Your leaking thatched hut during the restoration of a pre-Enlightenment state.


Hello, my name is Judas Gutenberg and this is my blaag (pronounced as you would the vomit noise "hyroop-bleuach").


decay & ruin
Biosphere II
dead malls
Irving housing

got that wrong

appropriate tech
Arduino μcontrollers
Backwoods Home
Fractal antenna

fun social media stuff

(nobody does!)

Like my brownhouse:
   I'll remember that it's possible
Monday, January 8 2007
Yesterday I'd obtained a replacement oxygen sensor (an $80 part) for the red Honda Civic and this morning, after the rain stopped, I installed it. It took about five minutes and, aside from a hose that was in my way, wasn't any more difficult than changing out a spark plug. When I started up the car, I was able to cancel the computer's oxygen sensor error. The check engine light winked out and stayed dark. Mission Actually Accomplished. A mechanic in Kingston had estimated a cost of $400 for this repair, but he'd evidently thought he could get away with that figure because he'd given it to Gretchen.

I spent a good part of the day on my web-based MySQL front admin tool, now about a year in development. I implemented a system for automatically updating dropdowns in a main editor when an item in that dropdown is edited in a sub-tool. This automatic updating applies across any foreign key relationship between tables. It's one of those small details that gives a nice sense of completeness and orthogonality to the tool. As always though, the moment I'd implemented this improvement I imagined a refinement. Instead of rebuilding the entire drop-down menu, why not just add or edit the single item being added or changed?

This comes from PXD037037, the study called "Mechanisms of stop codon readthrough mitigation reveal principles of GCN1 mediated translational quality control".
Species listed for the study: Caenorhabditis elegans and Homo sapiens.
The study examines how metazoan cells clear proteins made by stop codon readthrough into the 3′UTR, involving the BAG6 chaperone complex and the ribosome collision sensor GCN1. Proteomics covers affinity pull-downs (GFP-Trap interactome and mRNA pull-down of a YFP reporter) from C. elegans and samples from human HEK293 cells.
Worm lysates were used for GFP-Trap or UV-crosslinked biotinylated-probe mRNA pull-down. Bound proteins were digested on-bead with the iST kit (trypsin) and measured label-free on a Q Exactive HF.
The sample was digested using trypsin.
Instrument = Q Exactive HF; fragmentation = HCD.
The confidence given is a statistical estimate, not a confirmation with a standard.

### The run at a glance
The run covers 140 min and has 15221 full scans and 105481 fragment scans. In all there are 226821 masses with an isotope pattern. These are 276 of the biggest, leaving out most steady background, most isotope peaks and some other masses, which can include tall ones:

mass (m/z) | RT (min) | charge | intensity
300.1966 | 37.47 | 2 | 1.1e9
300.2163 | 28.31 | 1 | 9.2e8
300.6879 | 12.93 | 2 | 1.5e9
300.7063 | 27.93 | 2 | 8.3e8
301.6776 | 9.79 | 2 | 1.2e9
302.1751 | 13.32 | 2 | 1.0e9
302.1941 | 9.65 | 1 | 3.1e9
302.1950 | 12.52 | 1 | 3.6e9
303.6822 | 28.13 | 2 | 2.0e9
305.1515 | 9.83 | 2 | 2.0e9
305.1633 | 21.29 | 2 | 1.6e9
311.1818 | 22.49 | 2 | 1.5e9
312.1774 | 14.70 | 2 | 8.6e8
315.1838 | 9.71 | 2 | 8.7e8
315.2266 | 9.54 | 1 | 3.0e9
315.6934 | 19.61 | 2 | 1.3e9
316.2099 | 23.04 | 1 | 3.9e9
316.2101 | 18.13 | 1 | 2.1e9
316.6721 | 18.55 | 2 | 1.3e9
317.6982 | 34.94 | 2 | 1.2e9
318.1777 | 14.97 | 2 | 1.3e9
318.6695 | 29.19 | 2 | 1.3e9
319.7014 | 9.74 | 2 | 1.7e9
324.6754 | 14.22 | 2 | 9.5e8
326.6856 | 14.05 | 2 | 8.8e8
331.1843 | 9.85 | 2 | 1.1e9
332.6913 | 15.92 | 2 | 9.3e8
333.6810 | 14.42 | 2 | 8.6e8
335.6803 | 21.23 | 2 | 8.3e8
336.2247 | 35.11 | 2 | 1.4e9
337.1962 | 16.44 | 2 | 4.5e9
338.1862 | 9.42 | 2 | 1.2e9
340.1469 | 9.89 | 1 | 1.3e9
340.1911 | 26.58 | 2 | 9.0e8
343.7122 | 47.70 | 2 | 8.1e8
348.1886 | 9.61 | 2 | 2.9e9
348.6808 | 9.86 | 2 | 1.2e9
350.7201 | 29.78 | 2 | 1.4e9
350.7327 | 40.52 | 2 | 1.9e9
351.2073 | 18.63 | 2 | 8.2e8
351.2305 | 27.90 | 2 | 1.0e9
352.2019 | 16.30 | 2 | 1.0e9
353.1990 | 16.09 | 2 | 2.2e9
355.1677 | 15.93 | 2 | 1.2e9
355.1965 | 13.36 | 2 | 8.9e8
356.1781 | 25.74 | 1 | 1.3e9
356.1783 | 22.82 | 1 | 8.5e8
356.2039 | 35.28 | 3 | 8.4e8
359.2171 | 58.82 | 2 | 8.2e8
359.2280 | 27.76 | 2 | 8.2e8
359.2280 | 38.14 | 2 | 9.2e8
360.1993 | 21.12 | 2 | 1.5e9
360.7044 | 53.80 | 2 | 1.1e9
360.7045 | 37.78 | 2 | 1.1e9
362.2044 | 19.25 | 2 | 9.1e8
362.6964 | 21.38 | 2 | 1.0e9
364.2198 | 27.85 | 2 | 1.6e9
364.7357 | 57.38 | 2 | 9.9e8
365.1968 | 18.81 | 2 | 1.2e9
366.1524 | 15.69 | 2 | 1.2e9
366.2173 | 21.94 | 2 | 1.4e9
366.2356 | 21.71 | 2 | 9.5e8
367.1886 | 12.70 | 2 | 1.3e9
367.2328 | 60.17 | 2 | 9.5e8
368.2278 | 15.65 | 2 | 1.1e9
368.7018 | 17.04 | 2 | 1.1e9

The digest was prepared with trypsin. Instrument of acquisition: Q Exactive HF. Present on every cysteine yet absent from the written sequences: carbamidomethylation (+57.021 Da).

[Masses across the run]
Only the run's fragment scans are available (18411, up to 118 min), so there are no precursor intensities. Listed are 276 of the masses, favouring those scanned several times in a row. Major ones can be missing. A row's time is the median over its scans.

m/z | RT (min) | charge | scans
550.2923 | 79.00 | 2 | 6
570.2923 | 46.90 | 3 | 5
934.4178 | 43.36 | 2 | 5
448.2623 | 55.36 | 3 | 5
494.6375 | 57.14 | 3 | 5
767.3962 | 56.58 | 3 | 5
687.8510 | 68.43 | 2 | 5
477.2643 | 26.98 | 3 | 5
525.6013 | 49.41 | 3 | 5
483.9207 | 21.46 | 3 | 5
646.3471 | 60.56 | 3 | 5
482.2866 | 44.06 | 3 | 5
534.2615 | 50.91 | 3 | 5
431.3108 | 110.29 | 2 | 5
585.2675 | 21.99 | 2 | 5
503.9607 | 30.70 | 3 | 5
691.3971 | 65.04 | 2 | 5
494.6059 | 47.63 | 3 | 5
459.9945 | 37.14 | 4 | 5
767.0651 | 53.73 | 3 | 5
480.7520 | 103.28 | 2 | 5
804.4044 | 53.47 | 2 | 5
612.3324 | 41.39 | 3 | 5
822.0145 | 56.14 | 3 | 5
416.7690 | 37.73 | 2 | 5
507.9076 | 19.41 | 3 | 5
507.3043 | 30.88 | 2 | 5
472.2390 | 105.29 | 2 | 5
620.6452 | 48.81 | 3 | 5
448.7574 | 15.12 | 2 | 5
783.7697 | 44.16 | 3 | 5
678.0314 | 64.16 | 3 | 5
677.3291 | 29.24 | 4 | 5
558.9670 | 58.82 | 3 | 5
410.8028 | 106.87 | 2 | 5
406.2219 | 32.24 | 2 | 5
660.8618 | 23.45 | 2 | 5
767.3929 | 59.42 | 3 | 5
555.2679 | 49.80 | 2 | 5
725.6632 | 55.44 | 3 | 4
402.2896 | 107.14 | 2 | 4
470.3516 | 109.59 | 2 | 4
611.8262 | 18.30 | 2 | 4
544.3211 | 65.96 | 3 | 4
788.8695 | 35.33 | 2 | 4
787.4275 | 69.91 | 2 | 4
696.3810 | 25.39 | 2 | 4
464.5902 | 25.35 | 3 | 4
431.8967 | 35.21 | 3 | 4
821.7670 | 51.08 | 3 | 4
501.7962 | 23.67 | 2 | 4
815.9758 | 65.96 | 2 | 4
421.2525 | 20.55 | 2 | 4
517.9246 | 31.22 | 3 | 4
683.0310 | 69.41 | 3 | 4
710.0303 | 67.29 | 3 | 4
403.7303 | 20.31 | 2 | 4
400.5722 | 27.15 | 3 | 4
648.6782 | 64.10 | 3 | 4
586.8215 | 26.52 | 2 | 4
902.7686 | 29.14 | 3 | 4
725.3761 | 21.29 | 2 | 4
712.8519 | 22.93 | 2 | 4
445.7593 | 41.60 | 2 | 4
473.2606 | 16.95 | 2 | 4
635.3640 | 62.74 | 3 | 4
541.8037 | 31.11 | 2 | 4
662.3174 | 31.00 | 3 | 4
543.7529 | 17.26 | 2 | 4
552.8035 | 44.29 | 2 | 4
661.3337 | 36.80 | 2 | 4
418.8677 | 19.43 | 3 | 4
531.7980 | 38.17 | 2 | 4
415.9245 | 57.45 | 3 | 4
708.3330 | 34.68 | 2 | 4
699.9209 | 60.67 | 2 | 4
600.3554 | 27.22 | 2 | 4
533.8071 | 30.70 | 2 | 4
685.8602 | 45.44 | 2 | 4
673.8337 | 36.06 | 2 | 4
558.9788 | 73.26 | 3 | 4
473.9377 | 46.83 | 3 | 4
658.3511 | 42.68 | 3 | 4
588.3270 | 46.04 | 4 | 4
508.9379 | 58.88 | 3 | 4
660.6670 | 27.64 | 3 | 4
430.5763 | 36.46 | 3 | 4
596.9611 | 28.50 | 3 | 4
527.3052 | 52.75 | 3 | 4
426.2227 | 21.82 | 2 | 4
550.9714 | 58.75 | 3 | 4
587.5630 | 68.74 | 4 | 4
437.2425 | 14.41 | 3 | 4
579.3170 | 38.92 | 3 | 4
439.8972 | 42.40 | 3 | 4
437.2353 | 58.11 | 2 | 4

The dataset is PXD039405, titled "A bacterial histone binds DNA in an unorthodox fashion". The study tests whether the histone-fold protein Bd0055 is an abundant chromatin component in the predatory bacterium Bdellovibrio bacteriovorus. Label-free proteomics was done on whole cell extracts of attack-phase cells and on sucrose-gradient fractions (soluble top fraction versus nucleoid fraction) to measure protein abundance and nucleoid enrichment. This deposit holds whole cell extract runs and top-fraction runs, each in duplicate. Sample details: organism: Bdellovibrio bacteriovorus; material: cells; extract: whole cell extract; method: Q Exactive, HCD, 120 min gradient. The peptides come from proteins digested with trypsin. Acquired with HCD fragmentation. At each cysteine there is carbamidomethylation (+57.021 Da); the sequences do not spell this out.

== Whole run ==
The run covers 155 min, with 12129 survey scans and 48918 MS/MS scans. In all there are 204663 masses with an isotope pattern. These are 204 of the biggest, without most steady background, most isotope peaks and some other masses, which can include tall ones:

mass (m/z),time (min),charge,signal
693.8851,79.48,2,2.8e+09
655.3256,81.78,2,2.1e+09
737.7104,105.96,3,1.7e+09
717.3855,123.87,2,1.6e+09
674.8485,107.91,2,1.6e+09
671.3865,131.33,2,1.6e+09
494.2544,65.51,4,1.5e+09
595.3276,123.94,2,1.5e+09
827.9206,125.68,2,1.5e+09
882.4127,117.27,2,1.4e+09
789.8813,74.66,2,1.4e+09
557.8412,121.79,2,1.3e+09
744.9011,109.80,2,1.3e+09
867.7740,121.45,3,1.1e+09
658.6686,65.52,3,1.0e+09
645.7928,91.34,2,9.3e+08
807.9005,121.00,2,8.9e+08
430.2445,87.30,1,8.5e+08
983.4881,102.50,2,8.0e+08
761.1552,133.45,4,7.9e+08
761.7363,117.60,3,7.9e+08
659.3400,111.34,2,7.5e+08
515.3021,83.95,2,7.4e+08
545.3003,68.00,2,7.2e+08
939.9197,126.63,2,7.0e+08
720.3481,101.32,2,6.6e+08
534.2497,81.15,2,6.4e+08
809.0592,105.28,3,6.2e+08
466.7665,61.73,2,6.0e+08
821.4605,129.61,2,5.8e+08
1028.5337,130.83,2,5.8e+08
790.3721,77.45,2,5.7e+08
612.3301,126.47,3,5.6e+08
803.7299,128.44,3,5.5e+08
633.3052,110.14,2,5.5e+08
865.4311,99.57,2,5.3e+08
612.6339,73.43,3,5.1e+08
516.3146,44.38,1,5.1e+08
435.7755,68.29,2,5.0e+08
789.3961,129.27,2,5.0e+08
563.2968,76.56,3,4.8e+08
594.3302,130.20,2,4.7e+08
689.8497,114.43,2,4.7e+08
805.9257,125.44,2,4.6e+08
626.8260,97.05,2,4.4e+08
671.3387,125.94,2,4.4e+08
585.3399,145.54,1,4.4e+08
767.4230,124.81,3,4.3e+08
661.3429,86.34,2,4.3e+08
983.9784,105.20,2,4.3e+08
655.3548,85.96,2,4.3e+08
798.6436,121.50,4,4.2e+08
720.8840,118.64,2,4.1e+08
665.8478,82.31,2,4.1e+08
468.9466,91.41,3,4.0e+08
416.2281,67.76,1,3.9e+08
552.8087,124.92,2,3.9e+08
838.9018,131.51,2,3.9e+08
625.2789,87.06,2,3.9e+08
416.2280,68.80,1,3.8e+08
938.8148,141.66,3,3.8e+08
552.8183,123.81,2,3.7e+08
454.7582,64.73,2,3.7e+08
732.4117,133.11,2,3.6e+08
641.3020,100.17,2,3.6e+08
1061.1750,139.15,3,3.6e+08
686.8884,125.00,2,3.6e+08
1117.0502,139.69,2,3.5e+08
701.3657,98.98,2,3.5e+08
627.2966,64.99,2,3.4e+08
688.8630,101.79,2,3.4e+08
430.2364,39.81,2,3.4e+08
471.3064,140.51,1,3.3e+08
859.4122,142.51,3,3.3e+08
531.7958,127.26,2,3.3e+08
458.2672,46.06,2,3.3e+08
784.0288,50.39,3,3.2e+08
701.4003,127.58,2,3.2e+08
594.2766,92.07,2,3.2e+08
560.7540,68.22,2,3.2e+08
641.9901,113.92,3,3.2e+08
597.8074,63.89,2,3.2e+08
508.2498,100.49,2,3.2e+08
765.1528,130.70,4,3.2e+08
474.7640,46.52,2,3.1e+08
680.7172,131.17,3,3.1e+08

I'm not much of a weapon freak, but I have a fondness for knives. These days I have a particular interest in a kind that is rarely seen: knives that can be completely concealed in a single hand. I like short, sharp blades attached to solid, ergonomic handles. This evening I was out in the shop part of the garage working on making such a knife from scratch. I made a thumb-joint-sized handle out of a plug of locally-grown Slippery Elm (which I've learned is very difficult to split). Into this I cut a lengthwise slit, and then set a utility knife blade into the resulting cleavage. Originally I'd planned to make it so the blade could be replaced, but the cleavage was proving too wide to clamp shut with a single screw, so I epoxied the blade in place. In our wasteful society it's common to throw out dull utility knife blades, but the fact of the matter is that they can be resharpened endlessly just like a kitchen knife. When the blade eventually gets dull, I won't be able to replace it. But sharpening it will be easy because I'll remember that it's possible.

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